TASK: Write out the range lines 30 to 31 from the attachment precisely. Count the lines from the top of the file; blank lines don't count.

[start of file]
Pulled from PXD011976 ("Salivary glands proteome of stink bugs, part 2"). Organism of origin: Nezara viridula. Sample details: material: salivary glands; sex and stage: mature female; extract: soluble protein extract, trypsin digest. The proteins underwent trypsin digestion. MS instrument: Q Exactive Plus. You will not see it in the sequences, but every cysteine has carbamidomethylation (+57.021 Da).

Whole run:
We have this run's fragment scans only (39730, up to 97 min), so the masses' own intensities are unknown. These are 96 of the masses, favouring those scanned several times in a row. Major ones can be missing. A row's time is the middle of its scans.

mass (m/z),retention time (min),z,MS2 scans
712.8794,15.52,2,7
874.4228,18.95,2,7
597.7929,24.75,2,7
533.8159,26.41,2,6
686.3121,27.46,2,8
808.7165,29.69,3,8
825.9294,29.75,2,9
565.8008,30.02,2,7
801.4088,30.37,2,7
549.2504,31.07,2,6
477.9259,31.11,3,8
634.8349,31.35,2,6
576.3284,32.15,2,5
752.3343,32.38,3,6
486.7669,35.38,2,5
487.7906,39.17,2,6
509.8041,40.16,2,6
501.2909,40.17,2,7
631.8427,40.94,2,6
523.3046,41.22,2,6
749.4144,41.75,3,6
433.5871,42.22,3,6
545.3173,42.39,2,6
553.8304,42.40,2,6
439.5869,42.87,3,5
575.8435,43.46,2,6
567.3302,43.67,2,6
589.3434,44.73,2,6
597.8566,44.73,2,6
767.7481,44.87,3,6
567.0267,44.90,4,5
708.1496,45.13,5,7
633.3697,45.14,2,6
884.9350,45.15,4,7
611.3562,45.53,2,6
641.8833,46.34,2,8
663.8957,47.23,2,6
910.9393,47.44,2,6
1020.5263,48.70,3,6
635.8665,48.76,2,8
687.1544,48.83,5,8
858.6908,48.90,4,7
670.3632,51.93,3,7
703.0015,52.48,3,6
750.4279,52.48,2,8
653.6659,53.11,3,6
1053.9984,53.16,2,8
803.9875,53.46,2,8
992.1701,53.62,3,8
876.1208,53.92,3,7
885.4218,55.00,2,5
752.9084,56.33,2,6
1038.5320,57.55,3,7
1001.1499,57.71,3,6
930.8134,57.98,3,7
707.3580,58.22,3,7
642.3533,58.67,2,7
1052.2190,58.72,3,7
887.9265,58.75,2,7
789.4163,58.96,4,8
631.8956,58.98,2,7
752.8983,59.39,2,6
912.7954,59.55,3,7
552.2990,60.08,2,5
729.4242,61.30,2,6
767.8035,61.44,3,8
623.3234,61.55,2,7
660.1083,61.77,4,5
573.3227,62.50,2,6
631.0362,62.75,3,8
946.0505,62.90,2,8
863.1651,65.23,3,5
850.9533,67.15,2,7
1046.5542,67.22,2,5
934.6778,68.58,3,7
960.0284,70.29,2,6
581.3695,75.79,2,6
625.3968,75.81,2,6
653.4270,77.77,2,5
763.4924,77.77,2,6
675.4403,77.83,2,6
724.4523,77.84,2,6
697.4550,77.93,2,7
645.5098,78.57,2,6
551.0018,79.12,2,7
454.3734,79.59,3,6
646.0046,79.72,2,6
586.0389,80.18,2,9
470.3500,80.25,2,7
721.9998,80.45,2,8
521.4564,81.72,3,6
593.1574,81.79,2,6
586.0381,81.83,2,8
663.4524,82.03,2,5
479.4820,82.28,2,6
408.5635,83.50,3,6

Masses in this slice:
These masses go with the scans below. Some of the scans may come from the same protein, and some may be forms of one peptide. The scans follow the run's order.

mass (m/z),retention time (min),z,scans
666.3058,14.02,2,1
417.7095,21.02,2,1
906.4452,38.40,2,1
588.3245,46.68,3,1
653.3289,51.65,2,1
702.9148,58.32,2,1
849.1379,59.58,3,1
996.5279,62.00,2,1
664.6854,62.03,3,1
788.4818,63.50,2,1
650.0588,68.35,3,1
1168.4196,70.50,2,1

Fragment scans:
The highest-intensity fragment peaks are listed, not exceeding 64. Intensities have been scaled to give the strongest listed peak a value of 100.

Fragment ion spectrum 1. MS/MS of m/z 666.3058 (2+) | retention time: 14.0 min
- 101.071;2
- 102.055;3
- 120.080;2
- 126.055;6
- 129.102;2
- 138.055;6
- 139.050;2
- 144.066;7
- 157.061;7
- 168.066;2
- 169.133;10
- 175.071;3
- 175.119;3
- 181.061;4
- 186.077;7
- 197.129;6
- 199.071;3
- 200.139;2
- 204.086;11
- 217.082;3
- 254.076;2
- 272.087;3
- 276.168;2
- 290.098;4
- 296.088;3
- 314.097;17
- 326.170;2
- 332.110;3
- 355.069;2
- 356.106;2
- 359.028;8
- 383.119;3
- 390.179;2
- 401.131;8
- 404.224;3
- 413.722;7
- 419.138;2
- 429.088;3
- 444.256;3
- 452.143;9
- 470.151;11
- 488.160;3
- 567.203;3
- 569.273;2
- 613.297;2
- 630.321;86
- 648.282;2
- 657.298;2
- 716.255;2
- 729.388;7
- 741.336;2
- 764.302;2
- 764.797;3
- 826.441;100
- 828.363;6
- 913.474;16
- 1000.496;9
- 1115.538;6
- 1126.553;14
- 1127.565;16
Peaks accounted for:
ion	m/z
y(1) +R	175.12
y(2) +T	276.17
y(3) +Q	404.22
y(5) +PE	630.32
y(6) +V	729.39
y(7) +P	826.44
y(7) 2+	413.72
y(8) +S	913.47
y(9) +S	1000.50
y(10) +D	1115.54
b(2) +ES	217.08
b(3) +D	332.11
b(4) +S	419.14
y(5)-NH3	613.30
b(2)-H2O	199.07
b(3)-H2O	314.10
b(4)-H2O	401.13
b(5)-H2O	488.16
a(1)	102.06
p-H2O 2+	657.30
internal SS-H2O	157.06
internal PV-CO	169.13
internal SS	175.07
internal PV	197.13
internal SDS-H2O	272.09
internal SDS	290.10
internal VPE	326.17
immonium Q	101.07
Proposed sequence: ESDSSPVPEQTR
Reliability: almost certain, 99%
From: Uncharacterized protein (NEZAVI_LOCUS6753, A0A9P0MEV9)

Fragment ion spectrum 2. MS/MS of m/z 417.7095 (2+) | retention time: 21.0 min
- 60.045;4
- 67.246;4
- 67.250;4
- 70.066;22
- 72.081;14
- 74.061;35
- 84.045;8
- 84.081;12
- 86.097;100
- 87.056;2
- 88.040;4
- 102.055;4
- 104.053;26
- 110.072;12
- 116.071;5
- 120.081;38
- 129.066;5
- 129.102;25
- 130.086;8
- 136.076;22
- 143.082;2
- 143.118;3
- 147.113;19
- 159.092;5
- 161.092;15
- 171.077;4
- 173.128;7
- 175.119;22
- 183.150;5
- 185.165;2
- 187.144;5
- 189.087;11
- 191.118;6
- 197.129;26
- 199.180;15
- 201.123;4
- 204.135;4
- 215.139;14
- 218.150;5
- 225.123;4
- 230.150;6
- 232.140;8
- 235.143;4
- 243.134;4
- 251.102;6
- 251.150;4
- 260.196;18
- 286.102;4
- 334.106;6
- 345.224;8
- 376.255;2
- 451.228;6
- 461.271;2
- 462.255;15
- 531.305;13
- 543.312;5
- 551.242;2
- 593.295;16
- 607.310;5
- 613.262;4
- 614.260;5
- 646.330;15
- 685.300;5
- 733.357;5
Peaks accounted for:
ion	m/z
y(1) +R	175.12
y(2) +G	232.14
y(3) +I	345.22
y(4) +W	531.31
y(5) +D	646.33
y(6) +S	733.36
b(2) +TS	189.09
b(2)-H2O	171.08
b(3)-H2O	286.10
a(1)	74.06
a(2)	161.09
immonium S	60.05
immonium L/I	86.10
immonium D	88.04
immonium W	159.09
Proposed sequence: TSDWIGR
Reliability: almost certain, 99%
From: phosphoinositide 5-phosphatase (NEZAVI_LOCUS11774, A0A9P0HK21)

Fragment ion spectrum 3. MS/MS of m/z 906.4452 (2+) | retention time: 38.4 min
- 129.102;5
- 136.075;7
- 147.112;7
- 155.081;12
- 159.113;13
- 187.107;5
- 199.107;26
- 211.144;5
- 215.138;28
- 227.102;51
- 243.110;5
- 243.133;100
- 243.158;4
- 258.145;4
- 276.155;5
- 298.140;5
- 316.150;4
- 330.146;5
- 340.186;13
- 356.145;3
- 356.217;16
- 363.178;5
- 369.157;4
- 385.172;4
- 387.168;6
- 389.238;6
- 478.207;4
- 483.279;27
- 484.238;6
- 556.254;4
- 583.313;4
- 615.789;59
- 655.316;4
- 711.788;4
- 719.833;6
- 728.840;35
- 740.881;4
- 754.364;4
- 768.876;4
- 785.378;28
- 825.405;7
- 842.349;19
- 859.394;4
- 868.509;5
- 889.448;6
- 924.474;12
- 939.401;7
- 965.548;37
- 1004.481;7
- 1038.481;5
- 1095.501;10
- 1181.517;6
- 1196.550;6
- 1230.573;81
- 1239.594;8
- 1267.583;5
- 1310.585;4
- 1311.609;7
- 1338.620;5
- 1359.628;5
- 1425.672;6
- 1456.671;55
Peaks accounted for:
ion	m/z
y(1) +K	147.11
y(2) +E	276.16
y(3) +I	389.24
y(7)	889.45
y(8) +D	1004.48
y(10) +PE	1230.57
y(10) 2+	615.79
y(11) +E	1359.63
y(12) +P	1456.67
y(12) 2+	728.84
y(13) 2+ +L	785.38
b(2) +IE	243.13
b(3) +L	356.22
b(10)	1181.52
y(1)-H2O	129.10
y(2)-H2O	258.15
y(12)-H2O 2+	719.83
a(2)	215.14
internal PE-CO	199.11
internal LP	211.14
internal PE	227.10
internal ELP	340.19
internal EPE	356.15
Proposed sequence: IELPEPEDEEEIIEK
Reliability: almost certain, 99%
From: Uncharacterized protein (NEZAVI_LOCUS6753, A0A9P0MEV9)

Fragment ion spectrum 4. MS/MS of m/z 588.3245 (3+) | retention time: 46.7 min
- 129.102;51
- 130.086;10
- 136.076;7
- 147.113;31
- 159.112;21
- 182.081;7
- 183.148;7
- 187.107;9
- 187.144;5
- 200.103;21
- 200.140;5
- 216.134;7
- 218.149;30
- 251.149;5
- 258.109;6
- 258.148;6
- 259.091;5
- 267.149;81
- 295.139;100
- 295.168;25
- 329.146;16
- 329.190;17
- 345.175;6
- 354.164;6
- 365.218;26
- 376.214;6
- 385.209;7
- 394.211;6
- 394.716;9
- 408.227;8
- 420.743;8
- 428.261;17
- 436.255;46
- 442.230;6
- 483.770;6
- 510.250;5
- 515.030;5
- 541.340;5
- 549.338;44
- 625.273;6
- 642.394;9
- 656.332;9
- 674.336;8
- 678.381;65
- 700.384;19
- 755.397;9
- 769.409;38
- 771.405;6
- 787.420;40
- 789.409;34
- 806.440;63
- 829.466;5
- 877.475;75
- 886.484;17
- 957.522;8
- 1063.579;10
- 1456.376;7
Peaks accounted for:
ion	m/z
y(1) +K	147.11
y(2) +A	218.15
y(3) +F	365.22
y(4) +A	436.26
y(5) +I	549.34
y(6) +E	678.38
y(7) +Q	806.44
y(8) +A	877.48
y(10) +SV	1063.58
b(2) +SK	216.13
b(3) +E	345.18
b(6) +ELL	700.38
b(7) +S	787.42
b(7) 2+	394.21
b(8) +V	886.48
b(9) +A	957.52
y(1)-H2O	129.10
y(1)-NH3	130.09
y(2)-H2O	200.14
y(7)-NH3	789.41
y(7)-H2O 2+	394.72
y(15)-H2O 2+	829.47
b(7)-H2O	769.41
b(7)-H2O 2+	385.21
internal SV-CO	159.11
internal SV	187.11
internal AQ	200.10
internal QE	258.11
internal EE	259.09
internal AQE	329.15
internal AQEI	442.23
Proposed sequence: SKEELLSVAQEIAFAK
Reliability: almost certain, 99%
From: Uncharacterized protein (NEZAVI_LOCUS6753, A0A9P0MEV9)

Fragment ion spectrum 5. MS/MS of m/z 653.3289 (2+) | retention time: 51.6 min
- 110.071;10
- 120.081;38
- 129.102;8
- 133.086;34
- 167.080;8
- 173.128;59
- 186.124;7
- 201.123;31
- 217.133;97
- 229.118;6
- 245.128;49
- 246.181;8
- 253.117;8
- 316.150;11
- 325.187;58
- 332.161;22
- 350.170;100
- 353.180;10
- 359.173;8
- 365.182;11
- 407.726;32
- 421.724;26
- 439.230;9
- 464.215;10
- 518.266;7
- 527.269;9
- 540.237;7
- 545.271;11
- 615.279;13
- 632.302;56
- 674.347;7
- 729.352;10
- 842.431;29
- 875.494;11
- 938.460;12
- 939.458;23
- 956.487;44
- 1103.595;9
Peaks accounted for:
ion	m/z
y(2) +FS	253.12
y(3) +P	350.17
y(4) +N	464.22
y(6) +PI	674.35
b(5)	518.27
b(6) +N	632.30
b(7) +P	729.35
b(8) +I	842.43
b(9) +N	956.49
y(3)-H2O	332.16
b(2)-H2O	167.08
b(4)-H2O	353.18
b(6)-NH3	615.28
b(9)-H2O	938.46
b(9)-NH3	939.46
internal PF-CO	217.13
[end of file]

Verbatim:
575.8435,43.46,2,6
567.3302,43.67,2,6